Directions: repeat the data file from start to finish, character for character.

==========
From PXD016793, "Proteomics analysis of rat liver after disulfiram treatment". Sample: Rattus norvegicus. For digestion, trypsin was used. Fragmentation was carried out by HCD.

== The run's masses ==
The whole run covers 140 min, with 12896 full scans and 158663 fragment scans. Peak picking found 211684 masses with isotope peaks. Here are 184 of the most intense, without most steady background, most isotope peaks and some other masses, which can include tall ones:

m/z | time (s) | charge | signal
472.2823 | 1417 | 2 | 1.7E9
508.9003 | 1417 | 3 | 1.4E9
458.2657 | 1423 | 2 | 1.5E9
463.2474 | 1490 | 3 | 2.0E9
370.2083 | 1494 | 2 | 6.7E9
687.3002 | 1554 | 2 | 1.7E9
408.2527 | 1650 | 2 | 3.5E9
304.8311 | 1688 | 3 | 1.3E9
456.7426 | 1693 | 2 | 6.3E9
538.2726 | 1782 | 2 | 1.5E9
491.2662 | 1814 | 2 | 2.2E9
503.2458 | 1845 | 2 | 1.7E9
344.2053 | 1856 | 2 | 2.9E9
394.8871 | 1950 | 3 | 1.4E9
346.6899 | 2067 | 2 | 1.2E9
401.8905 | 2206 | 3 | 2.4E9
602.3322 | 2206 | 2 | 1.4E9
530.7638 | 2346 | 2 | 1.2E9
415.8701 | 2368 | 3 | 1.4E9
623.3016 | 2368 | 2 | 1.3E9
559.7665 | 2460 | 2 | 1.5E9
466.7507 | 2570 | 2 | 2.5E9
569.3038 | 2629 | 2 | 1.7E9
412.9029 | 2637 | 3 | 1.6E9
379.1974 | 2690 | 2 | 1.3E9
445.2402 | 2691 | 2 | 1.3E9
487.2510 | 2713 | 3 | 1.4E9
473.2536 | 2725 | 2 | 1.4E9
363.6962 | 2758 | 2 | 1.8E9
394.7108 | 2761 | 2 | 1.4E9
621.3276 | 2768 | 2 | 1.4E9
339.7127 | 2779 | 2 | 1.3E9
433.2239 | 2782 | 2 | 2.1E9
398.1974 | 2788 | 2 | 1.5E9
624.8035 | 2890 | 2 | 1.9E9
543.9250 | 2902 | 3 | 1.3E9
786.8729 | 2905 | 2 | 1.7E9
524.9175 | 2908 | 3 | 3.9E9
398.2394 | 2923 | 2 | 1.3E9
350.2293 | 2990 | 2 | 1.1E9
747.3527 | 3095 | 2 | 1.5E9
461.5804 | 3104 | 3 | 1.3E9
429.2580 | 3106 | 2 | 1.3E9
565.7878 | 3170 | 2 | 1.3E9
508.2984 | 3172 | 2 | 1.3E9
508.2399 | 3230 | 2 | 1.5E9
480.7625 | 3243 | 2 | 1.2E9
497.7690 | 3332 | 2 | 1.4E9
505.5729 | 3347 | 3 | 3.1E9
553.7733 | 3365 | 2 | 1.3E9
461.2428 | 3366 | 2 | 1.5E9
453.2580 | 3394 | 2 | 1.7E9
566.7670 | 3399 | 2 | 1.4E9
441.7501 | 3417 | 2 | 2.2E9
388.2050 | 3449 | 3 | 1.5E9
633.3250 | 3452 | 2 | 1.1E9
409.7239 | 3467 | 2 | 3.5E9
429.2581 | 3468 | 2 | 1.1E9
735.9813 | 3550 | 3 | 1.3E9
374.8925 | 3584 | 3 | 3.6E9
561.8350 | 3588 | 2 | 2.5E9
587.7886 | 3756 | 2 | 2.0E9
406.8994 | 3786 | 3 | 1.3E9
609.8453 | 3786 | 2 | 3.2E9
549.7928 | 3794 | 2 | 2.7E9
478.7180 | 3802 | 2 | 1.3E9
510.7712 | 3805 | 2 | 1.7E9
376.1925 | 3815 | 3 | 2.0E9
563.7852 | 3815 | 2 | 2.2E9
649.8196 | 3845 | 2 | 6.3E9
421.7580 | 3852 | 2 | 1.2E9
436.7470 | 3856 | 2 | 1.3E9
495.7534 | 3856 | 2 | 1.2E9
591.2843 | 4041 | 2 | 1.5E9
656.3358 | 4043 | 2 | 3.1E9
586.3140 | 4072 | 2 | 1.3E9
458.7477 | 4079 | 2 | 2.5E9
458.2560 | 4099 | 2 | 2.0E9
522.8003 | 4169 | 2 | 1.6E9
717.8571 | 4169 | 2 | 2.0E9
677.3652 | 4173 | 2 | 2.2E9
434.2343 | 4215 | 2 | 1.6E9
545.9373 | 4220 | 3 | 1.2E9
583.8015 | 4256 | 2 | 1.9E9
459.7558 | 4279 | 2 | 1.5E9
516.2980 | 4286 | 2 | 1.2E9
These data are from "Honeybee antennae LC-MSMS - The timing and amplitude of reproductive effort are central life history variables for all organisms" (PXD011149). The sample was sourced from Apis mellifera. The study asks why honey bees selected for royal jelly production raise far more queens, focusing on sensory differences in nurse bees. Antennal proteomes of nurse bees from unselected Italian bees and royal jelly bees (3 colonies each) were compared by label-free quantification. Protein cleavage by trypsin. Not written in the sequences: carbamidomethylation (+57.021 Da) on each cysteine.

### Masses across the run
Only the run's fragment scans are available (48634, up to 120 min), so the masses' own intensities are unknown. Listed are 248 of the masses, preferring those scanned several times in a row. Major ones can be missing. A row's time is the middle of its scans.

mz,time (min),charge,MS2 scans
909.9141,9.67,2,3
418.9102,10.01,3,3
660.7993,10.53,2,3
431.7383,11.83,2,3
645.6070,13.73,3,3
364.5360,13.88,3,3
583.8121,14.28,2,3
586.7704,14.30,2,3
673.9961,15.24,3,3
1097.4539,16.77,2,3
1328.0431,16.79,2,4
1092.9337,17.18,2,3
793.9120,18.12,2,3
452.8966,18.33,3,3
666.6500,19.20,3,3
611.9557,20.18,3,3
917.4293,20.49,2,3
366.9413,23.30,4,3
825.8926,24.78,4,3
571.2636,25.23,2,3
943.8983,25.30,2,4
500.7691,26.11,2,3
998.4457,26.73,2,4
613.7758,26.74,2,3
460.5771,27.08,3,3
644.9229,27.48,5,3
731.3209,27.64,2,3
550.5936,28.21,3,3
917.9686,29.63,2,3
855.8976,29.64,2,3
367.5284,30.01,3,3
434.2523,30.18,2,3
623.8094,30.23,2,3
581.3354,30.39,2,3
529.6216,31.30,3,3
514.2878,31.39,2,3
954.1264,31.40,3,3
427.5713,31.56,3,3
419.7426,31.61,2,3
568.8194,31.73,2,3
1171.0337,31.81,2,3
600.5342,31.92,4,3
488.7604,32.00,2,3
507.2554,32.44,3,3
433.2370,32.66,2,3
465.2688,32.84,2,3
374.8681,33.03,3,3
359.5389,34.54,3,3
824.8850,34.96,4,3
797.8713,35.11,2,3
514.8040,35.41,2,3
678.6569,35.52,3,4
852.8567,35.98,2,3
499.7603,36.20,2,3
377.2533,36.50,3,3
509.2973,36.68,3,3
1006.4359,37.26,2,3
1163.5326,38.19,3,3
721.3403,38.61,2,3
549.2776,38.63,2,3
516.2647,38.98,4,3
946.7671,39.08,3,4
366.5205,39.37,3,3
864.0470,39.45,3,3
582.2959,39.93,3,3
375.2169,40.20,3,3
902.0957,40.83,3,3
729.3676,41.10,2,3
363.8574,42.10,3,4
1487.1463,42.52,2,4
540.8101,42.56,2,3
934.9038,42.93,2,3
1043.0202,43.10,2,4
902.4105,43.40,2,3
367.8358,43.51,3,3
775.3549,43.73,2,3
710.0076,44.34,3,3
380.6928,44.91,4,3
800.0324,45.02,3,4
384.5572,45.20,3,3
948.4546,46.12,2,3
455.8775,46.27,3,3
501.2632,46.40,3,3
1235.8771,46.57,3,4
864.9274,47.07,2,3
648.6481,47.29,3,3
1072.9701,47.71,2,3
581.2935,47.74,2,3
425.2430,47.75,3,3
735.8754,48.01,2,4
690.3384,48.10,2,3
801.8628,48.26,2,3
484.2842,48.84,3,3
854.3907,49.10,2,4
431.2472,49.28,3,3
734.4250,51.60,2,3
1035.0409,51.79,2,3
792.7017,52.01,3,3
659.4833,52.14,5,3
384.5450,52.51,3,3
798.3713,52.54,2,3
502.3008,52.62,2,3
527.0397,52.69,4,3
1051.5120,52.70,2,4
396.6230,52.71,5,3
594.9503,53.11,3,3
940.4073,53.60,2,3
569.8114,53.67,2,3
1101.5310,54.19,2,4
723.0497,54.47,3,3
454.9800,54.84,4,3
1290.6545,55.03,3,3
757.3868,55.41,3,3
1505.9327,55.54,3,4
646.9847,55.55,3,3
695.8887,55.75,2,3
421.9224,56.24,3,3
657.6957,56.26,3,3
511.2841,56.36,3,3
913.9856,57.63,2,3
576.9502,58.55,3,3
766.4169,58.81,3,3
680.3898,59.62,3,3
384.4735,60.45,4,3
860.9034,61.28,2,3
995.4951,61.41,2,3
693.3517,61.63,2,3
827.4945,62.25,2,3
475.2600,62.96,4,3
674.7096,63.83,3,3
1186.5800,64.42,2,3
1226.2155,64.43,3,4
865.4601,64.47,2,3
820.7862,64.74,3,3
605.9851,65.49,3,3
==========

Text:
From PXD016793, "Proteomics analysis of rat liver after disulfiram treatment". Sample: Rattus norvegicus. For digestion, trypsin was used. Fragmentation was carried out by HCD.

== The run's masses ==
The whole run covers 140 min, with 12896 full scans and 158663 fragment scans. Peak picking found 211684 masses with isotope peaks. Here are 184 of the most intense, without most steady background, most isotope peaks and some other masses, which can include tall ones:

m/z | time (s) | charge | signal
472.2823 | 1417 | 2 | 1.7E9
508.9003 | 1417 | 3 | 1.4E9
458.2657 | 1423 | 2 | 1.5E9
463.2474 | 1490 | 3 | 2.0E9
370.2083 | 1494 | 2 | 6.7E9
687.3002 | 1554 | 2 | 1.7E9
408.2527 | 1650 | 2 | 3.5E9
304.8311 | 1688 | 3 | 1.3E9
456.7426 | 1693 | 2 | 6.3E9
538.2726 | 1782 | 2 | 1.5E9
491.2662 | 1814 | 2 | 2.2E9
503.2458 | 1845 | 2 | 1.7E9
344.2053 | 1856 | 2 | 2.9E9
394.8871 | 1950 | 3 | 1.4E9
346.6899 | 2067 | 2 | 1.2E9
401.8905 | 2206 | 3 | 2.4E9
602.3322 | 2206 | 2 | 1.4E9
530.7638 | 2346 | 2 | 1.2E9
415.8701 | 2368 | 3 | 1.4E9
623.3016 | 2368 | 2 | 1.3E9
559.7665 | 2460 | 2 | 1.5E9
466.7507 | 2570 | 2 | 2.5E9
569.3038 | 2629 | 2 | 1.7E9
412.9029 | 2637 | 3 | 1.6E9
379.1974 | 2690 | 2 | 1.3E9
445.2402 | 2691 | 2 | 1.3E9
487.2510 | 2713 | 3 | 1.4E9
473.2536 | 2725 | 2 | 1.4E9
363.6962 | 2758 | 2 | 1.8E9
394.7108 | 2761 | 2 | 1.4E9
621.3276 | 2768 | 2 | 1.4E9
339.7127 | 2779 | 2 | 1.3E9
433.2239 | 2782 | 2 | 2.1E9
398.1974 | 2788 | 2 | 1.5E9
624.8035 | 2890 | 2 | 1.9E9
543.9250 | 2902 | 3 | 1.3E9
786.8729 | 2905 | 2 | 1.7E9
524.9175 | 2908 | 3 | 3.9E9
398.2394 | 2923 | 2 | 1.3E9
350.2293 | 2990 | 2 | 1.1E9
747.3527 | 3095 | 2 | 1.5E9
461.5804 | 3104 | 3 | 1.3E9
429.2580 | 3106 | 2 | 1.3E9
565.7878 | 3170 | 2 | 1.3E9
508.2984 | 3172 | 2 | 1.3E9
508.2399 | 3230 | 2 | 1.5E9
480.7625 | 3243 | 2 | 1.2E9
497.7690 | 3332 | 2 | 1.4E9
505.5729 | 3347 | 3 | 3.1E9
553.7733 | 3365 | 2 | 1.3E9
461.2428 | 3366 | 2 | 1.5E9
453.2580 | 3394 | 2 | 1.7E9
566.7670 | 3399 | 2 | 1.4E9
441.7501 | 3417 | 2 | 2.2E9
388.2050 | 3449 | 3 | 1.5E9
633.3250 | 3452 | 2 | 1.1E9
409.7239 | 3467 | 2 | 3.5E9
429.2581 | 3468 | 2 | 1.1E9
735.9813 | 3550 | 3 | 1.3E9
374.8925 | 3584 | 3 | 3.6E9
561.8350 | 3588 | 2 | 2.5E9
587.7886 | 3756 | 2 | 2.0E9
406.8994 | 3786 | 3 | 1.3E9
609.8453 | 3786 | 2 | 3.2E9
549.7928 | 3794 | 2 | 2.7E9
478.7180 | 3802 | 2 | 1.3E9
510.7712 | 3805 | 2 | 1.7E9
376.1925 | 3815 | 3 | 2.0E9
563.7852 | 3815 | 2 | 2.2E9
649.8196 | 3845 | 2 | 6.3E9
421.7580 | 3852 | 2 | 1.2E9
436.7470 | 3856 | 2 | 1.3E9
495.7534 | 3856 | 2 | 1.2E9
591.2843 | 4041 | 2 | 1.5E9
656.3358 | 4043 | 2 | 3.1E9
586.3140 | 4072 | 2 | 1.3E9
458.7477 | 4079 | 2 | 2.5E9
458.2560 | 4099 | 2 | 2.0E9
522.8003 | 4169 | 2 | 1.6E9
717.8571 | 4169 | 2 | 2.0E9
677.3652 | 4173 | 2 | 2.2E9
434.2343 | 4215 | 2 | 1.6E9
545.9373 | 4220 | 3 | 1.2E9
583.8015 | 4256 | 2 | 1.9E9
459.7558 | 4279 | 2 | 1.5E9
516.2980 | 4286 | 2 | 1.2E9
These data are from "Honeybee antennae LC-MSMS - The timing and amplitude of reproductive effort are central life history variables for all organisms" (PXD011149). The sample was sourced from Apis mellifera. The study asks why honey bees selected for royal jelly production raise far more queens, focusing on sensory differences in nurse bees. Antennal proteomes of nurse bees from unselected Italian bees and royal jelly bees (3 colonies each) were compared by label-free quantification. Protein cleavage by trypsin. Not written in the sequences: carbamidomethylation (+57.021 Da) on each cysteine.

### Masses across the run
Only the run's fragment scans are available (48634, up to 120 min), so the masses' own intensities are unknown. Listed are 248 of the masses, preferring those scanned several times in a row. Major ones can be missing. A row's time is the middle of its scans.

mz,time (min),charge,MS2 scans
909.9141,9.67,2,3
418.9102,10.01,3,3
660.7993,10.53,2,3
431.7383,11.83,2,3
645.6070,13.73,3,3
364.5360,13.88,3,3
583.8121,14.28,2,3
586.7704,14.30,2,3
673.9961,15.24,3,3
1097.4539,16.77,2,3
1328.0431,16.79,2,4
1092.9337,17.18,2,3
793.9120,18.12,2,3
452.8966,18.33,3,3
666.6500,19.20,3,3
611.9557,20.18,3,3
917.4293,20.49,2,3
366.9413,23.30,4,3
825.8926,24.78,4,3
571.2636,25.23,2,3
943.8983,25.30,2,4
500.7691,26.11,2,3
998.4457,26.73,2,4
613.7758,26.74,2,3
460.5771,27.08,3,3
644.9229,27.48,5,3
731.3209,27.64,2,3
550.5936,28.21,3,3
917.9686,29.63,2,3
855.8976,29.64,2,3
367.5284,30.01,3,3
434.2523,30.18,2,3
623.8094,30.23,2,3
581.3354,30.39,2,3
529.6216,31.30,3,3
514.2878,31.39,2,3
954.1264,31.40,3,3
427.5713,31.56,3,3
419.7426,31.61,2,3
568.8194,31.73,2,3
1171.0337,31.81,2,3
600.5342,31.92,4,3
488.7604,32.00,2,3
507.2554,32.44,3,3
433.2370,32.66,2,3
465.2688,32.84,2,3
374.8681,33.03,3,3
359.5389,34.54,3,3
824.8850,34.96,4,3
797.8713,35.11,2,3
514.8040,35.41,2,3
678.6569,35.52,3,4
852.8567,35.98,2,3
499.7603,36.20,2,3
377.2533,36.50,3,3
509.2973,36.68,3,3
1006.4359,37.26,2,3
1163.5326,38.19,3,3
721.3403,38.61,2,3
549.2776,38.63,2,3
516.2647,38.98,4,3
946.7671,39.08,3,4
366.5205,39.37,3,3
864.0470,39.45,3,3
582.2959,39.93,3,3
375.2169,40.20,3,3
902.0957,40.83,3,3
729.3676,41.10,2,3
363.8574,42.10,3,4
1487.1463,42.52,2,4
540.8101,42.56,2,3
934.9038,42.93,2,3
1043.0202,43.10,2,4
902.4105,43.40,2,3
367.8358,43.51,3,3
775.3549,43.73,2,3
710.0076,44.34,3,3
380.6928,44.91,4,3
800.0324,45.02,3,4
384.5572,45.20,3,3
948.4546,46.12,2,3
455.8775,46.27,3,3
501.2632,46.40,3,3
1235.8771,46.57,3,4
864.9274,47.07,2,3
648.6481,47.29,3,3
1072.9701,47.71,2,3
581.2935,47.74,2,3
425.2430,47.75,3,3
735.8754,48.01,2,4
690.3384,48.10,2,3
801.8628,48.26,2,3
484.2842,48.84,3,3
854.3907,49.10,2,4
431.2472,49.28,3,3
734.4250,51.60,2,3
1035.0409,51.79,2,3
792.7017,52.01,3,3
659.4833,52.14,5,3
384.5450,52.51,3,3
798.3713,52.54,2,3
502.3008,52.62,2,3
527.0397,52.69,4,3
1051.5120,52.70,2,4
396.6230,52.71,5,3
594.9503,53.11,3,3
940.4073,53.60,2,3
569.8114,53.67,2,3
1101.5310,54.19,2,4
723.0497,54.47,3,3
454.9800,54.84,4,3
1290.6545,55.03,3,3
757.3868,55.41,3,3
1505.9327,55.54,3,4
646.9847,55.55,3,3
695.8887,55.75,2,3
421.9224,56.24,3,3
657.6957,56.26,3,3
511.2841,56.36,3,3
913.9856,57.63,2,3
576.9502,58.55,3,3
766.4169,58.81,3,3
680.3898,59.62,3,3
384.4735,60.45,4,3
860.9034,61.28,2,3
995.4951,61.41,2,3
693.3517,61.63,2,3
827.4945,62.25,2,3
475.2600,62.96,4,3
674.7096,63.83,3,3
1186.5800,64.42,2,3
1226.2155,64.43,3,4
865.4601,64.47,2,3
820.7862,64.74,3,3
605.9851,65.49,3,3